Creutzfeldt-Jakob disease

Creutzfeldt-Jakob disease (CJD) is a rare and fatal form of dementia, caused by abnormal prion proteins that are toxic to the brain.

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Creutzfeldt-Jakob disease (often abbreviated to CJD) is a rare and fatal brain disease that leads to dementia.

What is CJD caused by?

CJD is caused by a protein found in the brain called a prion. In its natural shape, this type of protein does not cause disease. Prions are made by most body cells and don't cause disease.

But if prion protein folds into the wrong shape, it is toxic to brain cells and causes disease. We still don't understand why some prion proteins change shape and become toxic to the brain. Researchers are working to try and find answers.

There are different types of prion-related diseases that can happen in humans and animals. Creutzfeldt-Jakob disease is the most common type of prion-related disease in humans.

How quickly does CJD progress?

It can be several years between when a person is exposed to CJD and when the first abnormally shaped prions are formed.

Usually, a mental or neurological problem appears first. Early symptoms can be mild, sometimes like depression. A family member or friend is often the first to notice mood swings, social withdrawal or lack of interest.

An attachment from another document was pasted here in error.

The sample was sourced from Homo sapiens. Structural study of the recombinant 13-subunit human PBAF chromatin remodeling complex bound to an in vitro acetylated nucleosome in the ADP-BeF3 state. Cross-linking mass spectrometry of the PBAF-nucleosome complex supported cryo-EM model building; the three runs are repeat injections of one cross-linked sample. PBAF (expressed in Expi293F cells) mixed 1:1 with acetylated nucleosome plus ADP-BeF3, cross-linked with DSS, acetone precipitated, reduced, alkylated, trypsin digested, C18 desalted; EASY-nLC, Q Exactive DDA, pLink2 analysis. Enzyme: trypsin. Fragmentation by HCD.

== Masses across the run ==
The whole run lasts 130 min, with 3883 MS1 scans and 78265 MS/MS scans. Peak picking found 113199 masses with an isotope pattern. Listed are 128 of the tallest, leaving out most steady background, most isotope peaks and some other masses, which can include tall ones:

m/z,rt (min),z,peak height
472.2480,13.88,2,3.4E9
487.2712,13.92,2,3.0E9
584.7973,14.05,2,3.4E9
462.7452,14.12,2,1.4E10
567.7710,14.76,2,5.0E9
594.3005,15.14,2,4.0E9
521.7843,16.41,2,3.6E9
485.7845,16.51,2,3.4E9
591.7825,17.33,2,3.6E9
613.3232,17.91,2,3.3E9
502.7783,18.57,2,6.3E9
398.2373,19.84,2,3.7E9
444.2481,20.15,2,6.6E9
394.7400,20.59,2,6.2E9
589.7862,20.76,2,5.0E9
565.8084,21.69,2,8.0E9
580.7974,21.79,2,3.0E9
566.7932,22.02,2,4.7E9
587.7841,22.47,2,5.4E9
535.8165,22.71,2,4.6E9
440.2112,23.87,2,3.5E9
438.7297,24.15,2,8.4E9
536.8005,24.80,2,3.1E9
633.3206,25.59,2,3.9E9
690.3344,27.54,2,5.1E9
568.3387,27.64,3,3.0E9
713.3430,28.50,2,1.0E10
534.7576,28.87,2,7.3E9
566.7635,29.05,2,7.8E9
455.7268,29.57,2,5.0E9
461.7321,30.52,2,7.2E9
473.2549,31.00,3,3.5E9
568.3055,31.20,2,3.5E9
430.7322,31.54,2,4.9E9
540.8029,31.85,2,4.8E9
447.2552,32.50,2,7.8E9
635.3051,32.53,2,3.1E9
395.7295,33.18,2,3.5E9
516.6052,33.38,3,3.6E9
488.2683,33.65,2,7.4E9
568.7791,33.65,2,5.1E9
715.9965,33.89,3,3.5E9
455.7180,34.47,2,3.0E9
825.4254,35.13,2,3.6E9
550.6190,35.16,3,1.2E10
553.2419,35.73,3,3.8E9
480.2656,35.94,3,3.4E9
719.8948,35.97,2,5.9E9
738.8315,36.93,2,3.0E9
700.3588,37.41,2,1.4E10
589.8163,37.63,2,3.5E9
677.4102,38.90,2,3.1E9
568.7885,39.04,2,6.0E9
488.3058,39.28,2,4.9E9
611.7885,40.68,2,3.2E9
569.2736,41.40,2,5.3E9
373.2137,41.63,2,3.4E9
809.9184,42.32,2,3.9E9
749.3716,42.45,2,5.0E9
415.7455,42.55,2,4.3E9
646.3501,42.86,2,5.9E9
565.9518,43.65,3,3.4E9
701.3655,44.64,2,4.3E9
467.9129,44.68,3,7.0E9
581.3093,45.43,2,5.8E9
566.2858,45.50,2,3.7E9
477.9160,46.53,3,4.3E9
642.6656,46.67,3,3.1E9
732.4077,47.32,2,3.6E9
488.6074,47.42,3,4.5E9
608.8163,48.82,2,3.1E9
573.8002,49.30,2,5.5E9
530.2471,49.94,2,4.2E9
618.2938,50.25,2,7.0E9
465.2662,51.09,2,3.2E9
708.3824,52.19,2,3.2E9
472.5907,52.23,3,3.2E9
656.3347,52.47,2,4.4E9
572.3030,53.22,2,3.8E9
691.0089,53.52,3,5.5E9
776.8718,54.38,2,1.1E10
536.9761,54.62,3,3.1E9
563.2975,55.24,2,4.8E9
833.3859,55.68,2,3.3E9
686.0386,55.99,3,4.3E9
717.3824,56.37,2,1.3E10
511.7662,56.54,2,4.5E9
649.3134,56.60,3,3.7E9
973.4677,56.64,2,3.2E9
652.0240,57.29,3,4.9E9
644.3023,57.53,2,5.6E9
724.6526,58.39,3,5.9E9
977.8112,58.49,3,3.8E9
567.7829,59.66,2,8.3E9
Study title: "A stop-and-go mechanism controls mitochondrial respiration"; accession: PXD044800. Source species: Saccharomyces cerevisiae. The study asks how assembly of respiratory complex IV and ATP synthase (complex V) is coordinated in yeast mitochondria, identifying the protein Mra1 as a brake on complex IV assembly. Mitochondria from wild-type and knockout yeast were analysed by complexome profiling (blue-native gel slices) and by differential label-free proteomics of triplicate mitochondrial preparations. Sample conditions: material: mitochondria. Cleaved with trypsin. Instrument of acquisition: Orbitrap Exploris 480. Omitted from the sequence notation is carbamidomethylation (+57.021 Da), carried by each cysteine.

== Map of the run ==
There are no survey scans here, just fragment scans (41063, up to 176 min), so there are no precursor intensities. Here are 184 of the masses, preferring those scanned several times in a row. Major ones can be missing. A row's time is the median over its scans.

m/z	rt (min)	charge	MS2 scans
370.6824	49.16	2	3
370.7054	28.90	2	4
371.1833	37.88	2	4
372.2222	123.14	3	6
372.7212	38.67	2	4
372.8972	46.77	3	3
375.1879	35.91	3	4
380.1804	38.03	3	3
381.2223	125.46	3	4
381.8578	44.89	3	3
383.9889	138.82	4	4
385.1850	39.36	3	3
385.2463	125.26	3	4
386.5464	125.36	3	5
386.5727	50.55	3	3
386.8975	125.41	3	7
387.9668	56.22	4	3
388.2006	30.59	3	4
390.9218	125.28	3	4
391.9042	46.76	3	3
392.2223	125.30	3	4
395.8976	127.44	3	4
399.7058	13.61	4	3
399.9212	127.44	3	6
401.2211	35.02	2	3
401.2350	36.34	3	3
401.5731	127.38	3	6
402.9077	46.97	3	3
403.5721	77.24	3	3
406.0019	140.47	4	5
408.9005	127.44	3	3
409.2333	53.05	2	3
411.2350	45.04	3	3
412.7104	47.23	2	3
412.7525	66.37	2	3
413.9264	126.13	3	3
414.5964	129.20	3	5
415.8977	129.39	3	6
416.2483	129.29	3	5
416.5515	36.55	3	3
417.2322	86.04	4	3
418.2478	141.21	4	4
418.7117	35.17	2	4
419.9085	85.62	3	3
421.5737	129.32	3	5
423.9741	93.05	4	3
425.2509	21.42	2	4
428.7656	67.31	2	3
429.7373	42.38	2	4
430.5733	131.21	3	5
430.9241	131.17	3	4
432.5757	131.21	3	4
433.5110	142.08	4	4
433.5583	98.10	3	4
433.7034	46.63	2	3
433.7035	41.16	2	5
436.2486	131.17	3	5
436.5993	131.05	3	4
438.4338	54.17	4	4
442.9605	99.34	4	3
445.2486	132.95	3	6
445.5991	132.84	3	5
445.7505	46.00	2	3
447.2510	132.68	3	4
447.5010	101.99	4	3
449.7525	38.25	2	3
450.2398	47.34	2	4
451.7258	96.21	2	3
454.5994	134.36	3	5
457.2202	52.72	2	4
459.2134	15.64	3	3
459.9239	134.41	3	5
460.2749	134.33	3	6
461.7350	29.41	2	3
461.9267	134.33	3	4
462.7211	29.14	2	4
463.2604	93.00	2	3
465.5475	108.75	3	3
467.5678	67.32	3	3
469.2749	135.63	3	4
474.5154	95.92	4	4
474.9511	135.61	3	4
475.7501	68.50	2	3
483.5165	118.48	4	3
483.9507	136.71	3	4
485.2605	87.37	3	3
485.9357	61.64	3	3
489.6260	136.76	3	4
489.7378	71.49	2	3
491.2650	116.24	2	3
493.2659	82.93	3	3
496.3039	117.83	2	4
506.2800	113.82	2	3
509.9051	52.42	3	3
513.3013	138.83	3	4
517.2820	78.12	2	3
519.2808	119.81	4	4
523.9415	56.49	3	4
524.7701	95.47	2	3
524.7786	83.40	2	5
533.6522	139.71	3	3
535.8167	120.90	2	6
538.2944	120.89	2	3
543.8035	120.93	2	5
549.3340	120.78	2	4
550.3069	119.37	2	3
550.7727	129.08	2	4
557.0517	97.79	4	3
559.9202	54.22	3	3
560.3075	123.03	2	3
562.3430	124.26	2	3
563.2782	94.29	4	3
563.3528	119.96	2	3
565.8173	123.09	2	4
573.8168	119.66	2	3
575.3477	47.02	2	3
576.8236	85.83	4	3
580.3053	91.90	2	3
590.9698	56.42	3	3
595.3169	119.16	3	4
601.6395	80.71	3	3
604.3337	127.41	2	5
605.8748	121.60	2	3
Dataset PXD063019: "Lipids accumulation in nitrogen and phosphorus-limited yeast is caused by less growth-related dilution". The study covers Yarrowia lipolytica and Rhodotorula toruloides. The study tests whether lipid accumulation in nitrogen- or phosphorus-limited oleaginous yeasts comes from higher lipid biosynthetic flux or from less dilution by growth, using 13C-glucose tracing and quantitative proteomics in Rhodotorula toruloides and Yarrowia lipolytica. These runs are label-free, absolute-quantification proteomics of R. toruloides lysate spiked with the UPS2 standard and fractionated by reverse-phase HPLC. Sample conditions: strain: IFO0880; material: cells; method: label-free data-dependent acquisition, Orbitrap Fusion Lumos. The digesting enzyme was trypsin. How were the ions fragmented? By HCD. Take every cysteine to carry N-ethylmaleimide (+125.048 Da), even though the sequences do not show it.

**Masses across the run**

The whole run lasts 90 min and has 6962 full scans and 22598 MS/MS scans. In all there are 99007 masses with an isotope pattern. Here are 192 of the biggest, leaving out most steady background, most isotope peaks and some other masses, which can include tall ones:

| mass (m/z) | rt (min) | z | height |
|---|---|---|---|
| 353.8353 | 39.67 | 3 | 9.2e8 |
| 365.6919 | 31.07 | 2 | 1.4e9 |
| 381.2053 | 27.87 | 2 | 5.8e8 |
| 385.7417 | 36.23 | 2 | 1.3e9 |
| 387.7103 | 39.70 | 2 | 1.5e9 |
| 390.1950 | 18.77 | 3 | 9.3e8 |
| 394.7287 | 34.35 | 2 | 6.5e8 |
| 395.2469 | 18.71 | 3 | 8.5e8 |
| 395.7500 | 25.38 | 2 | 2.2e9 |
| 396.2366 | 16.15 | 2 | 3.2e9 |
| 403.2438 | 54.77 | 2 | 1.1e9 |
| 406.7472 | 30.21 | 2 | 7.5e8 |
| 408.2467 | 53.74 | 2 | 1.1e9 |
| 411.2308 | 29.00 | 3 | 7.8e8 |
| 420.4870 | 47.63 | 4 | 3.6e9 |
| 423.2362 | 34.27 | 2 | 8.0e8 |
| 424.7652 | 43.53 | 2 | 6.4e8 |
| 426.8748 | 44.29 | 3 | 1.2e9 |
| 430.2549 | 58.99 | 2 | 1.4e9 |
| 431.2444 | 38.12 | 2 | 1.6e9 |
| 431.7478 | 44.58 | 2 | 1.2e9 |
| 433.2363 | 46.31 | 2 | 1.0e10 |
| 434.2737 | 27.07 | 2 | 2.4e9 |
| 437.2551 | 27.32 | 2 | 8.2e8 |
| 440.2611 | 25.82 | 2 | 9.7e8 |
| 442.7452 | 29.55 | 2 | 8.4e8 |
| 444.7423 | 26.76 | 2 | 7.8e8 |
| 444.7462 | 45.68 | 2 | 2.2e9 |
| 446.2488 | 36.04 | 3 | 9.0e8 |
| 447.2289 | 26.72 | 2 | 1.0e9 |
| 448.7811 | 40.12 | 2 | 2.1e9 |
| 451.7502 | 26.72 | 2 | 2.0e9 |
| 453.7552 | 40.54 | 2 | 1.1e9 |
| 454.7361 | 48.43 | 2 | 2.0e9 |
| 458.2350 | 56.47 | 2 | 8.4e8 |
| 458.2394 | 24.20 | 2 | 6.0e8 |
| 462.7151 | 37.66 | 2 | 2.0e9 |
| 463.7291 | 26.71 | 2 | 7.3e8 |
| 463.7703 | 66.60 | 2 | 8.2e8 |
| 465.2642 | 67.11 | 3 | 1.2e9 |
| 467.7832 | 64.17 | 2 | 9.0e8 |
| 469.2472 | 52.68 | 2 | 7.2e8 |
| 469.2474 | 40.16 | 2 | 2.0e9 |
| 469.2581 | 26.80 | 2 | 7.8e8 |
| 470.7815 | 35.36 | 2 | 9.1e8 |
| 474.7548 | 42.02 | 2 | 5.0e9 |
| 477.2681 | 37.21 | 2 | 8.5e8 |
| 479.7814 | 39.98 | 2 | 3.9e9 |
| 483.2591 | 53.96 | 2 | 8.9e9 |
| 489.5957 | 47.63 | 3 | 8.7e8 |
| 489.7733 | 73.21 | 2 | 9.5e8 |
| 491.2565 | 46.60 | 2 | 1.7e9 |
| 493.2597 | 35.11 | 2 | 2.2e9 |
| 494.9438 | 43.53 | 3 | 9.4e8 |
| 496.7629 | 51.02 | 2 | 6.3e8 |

Once symptoms start, CJD usually progresses quickly. Eventually, the person loses the ability to move, speak or care for themselves, and they will need full-time care.

Unfortunately, most people with this disease will die within six months after the illness began. Some can live as long as one year, and rarely longer.


The majority of people living with CJD fall under two types, sporadic and familial. In rare cases, CJD can be accidentally transmitted from other people and animals, leading to iatrogenic and variant types.


Most diagnoses of CJD – about 90% – are considered sporadic, meaning they do not run in families. Sporadic CJD typically occurs in older people without warning or clear reason. These cases appear unpredictably and cannot be linked to other cases. Sporadic CJD likely begins when prion protein forms an abnormal shape in one or a few brain cells. The abnormal shape probably spreads to the normal prion proteins in the rest of the brain. 

Sporadic CJD is found worldwide, mostly in people over 60. Canada, the United States, UK, Australia, and several European countries carefully monitor diagnoses of sporadic CJD. About one or two diagnoses typically occur per million people each year.

Since 1998, when monitoring began, 1007 Canadians have been diagnosed with sporadic CJD.


About 10% of other CJD diagnoses are inherited or familial, running in a family's genetic history. These genetic changes are called mutations. These mutations are found in the gene that tells body cells how to make prion protein. Mutations increase the chance that prion proteins will fold into the wrong shape, becoming abnormal, and causing prion-related disease.